California Gov. Gavin Newsom’s aversion to Modesto is just plain weird | Opinion

Andy Alfaro/

Not feeling the love, governor.

For some reason, the state’s highest elected official doesn’t seem to like Modesto much, if visiting is any indication.

Not once did he make an official stop in Modesto during his entire first term of office, according to common knowledge and his travel schedule.

A well-traveled politician, Newsom popped in all over California from the beginning of 2019 through the end of 2022. He saw our neighbors to the north — Stockton and San Joaquin County — at least three times. He called on our neighbors to the south in Merced four times.

On his way from Sacramento to Merced, one would think the governor could come off Highway 99 for a few minutes for even a brief Modesto appearance one of those four times, but no.

Newsom can’t possibly fear that rubbing shoulders with San Joaquin Valley folk will muss his well-coiffed hair because he has blown past us on Highway 99 to see places like Tulare, Parlier, Sanger and Bakersfield. In the past four years, the governor has appeared in 10 official events — 10! — in Fresno.

But no love for Modesto?

It’s true that voters have been tough on the state’s top Democrat, in both the 2021 recall election and his 2022 re-election. He easily won both, no thanks to us. Stanislaus preferred getting rid of him by 51.7% in the former while giving his opponent 57.8% of the vote in the latter. But that was not much different from anywhere in the Valley, which tilts right in many areas.

In fact, Stanislaus is mostly purple — neither solidly red nor blue. One would think that Modesto is exactly the demographic Newsom might want to try winning over.

Sure, Newsom’s travel schedule confirms he’s made dozens of stops in metropolises like Los Angeles, San Diego, the Bay Area and the Inland Empire. But Newsom also seems drawn to sparsely populated places wrecked by wildfires, from Petaluma and Geyserville to Paradise and Mount Shasta. All are far smaller than Modesto, the 19th-largest city in California with about 218,000.

During the COVID-19 pandemic, Newsom visited vaccination sites in Stockton, San Luis Obispo, Camarillo, Fresno, Arvin, Long Beach, Los Angeles, Hayward, Coachella, Madera, San Francisco, San Diego and Santa Clara. But not Modesto, among the first to have one in all of California.

Bygones, governor

Does Newsom hold media grudges?

This editorial board was less than kind with Newsom when he announced in March 2019 that California no longer will execute death row inmates — exactly opposite of what he said he would do when asked by The Bee 2 1/2 years earlier when he was lieutenant governor. “(His) lack of principle, and failure to keep his promise, is a slap in the face to survivors of heinous murders,” including Laci Peterson’s loved ones, a Modesto Bee editorial said.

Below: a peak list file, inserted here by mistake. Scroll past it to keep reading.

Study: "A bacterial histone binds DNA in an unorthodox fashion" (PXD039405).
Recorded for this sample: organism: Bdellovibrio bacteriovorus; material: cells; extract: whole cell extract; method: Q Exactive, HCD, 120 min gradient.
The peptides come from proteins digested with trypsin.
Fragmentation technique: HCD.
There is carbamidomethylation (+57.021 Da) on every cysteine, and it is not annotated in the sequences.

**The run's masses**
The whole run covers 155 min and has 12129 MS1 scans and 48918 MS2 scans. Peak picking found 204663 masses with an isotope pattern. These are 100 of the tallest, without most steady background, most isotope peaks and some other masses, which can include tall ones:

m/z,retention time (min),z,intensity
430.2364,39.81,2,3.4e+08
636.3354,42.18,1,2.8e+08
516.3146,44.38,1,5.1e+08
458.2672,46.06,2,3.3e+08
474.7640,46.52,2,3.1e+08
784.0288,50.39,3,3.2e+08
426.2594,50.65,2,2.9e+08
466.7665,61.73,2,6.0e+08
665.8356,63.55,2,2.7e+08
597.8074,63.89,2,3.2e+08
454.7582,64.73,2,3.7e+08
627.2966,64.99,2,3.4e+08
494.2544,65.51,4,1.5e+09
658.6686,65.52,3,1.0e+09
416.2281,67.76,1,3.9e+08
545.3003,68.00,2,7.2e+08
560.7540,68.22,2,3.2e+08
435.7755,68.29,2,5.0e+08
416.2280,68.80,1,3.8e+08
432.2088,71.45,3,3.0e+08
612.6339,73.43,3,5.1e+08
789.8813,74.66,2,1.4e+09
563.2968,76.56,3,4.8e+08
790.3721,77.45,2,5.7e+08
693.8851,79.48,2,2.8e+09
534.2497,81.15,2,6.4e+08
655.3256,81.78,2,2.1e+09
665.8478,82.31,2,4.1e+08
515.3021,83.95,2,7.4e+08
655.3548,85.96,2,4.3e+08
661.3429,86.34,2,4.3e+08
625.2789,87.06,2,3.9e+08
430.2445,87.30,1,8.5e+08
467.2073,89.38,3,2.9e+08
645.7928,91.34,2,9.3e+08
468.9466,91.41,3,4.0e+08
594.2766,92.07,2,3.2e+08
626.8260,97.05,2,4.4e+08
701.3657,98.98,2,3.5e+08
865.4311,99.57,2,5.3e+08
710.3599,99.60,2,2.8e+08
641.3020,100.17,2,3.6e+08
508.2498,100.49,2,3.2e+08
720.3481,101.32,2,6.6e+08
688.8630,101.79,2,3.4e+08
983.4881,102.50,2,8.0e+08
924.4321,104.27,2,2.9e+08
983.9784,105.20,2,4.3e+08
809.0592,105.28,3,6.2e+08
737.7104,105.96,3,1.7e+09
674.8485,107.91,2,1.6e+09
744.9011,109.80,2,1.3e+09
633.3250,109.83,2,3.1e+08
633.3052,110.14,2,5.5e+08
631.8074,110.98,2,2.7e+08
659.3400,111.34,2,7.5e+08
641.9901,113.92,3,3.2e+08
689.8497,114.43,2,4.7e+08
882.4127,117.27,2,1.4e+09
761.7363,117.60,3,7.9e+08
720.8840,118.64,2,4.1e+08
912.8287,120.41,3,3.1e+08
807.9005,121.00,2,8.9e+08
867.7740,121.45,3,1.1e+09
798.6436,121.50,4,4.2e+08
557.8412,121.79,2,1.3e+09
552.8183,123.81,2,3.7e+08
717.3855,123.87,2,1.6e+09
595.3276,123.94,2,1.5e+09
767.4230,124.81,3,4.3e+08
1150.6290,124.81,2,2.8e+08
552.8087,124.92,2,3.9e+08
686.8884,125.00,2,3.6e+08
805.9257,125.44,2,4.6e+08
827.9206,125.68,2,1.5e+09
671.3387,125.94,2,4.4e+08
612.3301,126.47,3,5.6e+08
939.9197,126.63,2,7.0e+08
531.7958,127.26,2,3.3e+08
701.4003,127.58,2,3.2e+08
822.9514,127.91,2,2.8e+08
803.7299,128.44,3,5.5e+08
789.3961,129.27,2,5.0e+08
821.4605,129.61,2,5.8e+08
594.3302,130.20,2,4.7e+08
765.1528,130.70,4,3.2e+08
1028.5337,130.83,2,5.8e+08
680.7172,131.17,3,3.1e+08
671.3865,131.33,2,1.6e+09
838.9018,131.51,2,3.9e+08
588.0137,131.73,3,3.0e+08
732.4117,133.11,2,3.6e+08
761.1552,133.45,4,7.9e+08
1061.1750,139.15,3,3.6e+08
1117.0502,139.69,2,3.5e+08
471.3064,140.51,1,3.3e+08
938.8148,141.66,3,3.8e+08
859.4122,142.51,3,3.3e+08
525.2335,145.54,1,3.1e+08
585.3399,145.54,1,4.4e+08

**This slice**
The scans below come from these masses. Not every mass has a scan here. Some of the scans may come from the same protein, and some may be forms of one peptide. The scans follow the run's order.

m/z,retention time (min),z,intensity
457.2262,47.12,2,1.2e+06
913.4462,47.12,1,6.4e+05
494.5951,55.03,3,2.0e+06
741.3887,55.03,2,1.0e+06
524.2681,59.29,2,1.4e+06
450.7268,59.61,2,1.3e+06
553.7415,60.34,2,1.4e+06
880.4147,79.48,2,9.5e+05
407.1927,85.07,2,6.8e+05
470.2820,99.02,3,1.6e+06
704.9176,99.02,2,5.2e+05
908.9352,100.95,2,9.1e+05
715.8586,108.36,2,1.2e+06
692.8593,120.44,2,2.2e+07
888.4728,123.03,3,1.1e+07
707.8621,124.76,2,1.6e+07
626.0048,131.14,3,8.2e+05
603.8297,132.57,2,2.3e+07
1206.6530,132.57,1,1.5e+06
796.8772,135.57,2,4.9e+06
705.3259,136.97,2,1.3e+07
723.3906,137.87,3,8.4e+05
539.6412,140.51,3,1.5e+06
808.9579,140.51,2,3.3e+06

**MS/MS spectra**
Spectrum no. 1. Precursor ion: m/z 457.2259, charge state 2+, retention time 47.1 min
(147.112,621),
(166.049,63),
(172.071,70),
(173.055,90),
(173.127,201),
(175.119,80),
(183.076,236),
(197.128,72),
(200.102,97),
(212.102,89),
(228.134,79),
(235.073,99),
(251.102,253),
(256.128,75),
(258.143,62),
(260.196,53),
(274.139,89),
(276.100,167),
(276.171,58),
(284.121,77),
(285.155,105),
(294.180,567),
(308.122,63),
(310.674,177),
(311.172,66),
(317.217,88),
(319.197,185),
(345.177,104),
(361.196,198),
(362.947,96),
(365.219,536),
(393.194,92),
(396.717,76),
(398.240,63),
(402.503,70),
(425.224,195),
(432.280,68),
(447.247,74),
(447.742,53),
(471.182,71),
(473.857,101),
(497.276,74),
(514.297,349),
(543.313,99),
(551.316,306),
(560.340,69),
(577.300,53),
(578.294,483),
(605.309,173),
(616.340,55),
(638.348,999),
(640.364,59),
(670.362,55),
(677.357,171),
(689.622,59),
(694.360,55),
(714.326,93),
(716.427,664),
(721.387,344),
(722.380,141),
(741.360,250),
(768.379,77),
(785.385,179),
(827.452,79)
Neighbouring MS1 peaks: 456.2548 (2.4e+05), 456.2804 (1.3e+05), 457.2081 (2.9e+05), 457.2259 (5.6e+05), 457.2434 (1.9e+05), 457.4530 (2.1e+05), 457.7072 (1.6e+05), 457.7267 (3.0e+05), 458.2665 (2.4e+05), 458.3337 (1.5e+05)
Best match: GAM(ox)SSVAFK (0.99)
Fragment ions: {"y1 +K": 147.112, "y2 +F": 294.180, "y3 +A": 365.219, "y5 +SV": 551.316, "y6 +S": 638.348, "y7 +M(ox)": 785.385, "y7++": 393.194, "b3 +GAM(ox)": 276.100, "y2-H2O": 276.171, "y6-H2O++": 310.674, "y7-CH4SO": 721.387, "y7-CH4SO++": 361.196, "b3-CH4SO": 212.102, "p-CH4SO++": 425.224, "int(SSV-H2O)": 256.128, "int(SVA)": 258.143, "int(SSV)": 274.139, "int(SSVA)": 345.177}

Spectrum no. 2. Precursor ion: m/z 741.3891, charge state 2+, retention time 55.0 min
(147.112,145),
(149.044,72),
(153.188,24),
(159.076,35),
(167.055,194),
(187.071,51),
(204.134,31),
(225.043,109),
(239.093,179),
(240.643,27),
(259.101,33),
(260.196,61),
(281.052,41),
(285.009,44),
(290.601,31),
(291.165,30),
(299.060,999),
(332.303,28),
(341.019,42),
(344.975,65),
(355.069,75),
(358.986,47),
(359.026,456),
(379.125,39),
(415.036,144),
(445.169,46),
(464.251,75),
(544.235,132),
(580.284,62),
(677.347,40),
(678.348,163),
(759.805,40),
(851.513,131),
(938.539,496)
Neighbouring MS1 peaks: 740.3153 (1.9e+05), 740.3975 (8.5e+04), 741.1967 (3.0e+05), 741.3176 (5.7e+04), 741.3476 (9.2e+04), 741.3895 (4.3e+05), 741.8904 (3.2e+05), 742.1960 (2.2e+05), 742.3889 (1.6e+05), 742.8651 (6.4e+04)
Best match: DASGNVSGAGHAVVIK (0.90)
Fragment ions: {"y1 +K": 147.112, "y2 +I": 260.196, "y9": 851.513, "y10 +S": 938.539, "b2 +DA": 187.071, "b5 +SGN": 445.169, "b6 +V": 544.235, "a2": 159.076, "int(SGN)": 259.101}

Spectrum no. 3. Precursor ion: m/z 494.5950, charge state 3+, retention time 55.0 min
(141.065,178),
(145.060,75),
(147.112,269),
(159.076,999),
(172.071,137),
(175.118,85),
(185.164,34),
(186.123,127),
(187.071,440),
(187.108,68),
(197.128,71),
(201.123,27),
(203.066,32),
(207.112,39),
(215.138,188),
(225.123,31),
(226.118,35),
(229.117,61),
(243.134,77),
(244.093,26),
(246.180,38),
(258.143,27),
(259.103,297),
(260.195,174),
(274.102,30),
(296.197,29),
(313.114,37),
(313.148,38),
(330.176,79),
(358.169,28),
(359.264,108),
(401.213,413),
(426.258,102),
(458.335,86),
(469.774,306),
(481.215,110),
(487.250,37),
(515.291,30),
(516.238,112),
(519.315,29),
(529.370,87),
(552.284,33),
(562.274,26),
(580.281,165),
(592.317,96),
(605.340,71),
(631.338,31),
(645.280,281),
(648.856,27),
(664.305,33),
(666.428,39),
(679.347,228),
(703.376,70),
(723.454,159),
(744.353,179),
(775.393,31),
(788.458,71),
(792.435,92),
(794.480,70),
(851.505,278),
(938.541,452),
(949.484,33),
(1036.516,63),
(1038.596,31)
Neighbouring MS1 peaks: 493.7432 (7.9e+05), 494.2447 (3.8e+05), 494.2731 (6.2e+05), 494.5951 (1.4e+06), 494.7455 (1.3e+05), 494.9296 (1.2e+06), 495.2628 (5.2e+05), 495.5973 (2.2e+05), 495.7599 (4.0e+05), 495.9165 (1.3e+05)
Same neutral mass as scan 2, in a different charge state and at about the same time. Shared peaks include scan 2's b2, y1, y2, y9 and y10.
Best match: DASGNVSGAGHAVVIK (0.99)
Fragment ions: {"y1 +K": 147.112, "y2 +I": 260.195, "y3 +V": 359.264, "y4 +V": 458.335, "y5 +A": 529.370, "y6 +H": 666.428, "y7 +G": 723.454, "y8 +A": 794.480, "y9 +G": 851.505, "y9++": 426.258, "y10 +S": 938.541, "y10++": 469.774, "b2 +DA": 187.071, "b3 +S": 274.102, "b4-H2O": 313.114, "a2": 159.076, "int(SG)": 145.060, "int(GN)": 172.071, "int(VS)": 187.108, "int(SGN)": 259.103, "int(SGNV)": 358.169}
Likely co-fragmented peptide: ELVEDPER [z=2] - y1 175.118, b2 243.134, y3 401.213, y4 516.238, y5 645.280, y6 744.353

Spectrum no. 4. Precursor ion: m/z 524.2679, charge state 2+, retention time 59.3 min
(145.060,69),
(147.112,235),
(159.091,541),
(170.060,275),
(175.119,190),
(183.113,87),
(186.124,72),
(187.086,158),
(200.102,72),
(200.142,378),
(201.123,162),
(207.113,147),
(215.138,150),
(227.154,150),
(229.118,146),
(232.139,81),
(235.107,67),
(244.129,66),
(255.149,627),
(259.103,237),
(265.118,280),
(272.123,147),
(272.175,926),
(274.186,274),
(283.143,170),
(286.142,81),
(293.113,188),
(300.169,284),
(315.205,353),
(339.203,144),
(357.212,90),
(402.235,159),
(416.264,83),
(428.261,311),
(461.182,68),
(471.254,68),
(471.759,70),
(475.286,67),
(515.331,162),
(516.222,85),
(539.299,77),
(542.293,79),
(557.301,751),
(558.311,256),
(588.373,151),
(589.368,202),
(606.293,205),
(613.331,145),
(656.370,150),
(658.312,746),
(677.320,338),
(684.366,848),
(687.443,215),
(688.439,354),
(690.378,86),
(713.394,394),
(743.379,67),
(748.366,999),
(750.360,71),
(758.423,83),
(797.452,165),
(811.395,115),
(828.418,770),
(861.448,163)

But a beef with the media doesn’t seem to explain Newsom’s aversion to Modesto because he himself has joked about the pummeling he often takes in media circles far and wide — the price of doing business for politicians with national profiles.

And, to be fair, Newsom did show up briefly in Modesto before he was governor at a whistle-stop visit to the campaign office of Josh Harder, who would be elected to Congress a few weeks later, in 2018. Neither Harder nor Newsom publicized the event, and The Bee covered it after being tipped off.

On his third full day in office, way back in January 2019, Newsom teased Modesto when he swung by Monterey Park Tract, a small enclave with contaminated groundwater 10 miles south of town, followed by a closed-door visit to Grayson down the road. Again, those were not official visits — his office issued no press release. It was a “surprise trip,” Newsom said on Twitter. The general public was not invited and had no idea he was coming until after he was gone.

Was it something we said?

A good reason to see Modesto

A forward-thinking politician might want to be seen in Modesto to hobnob with folks at what someday will be the epicenter of bioindustry — turning organic waste into stuff you can sell for big bucks — before it happens. That’s Modesto, if the community plays its cards right.

Though a gubernatorial visit is not needed to validate the pride that Modesto residents feel, it would be nice to chat about water policy, homelessness, cruising or floodplains with California’s top elected officeholder.

Frankly, if Newsom doesn’t see us, he doesn’t know us. You can’t appreciate something you don’t know.

Newsom has said he represents everyone, not just the Californians who voted for him.

He is the governor of all of California.

And that includes Modesto.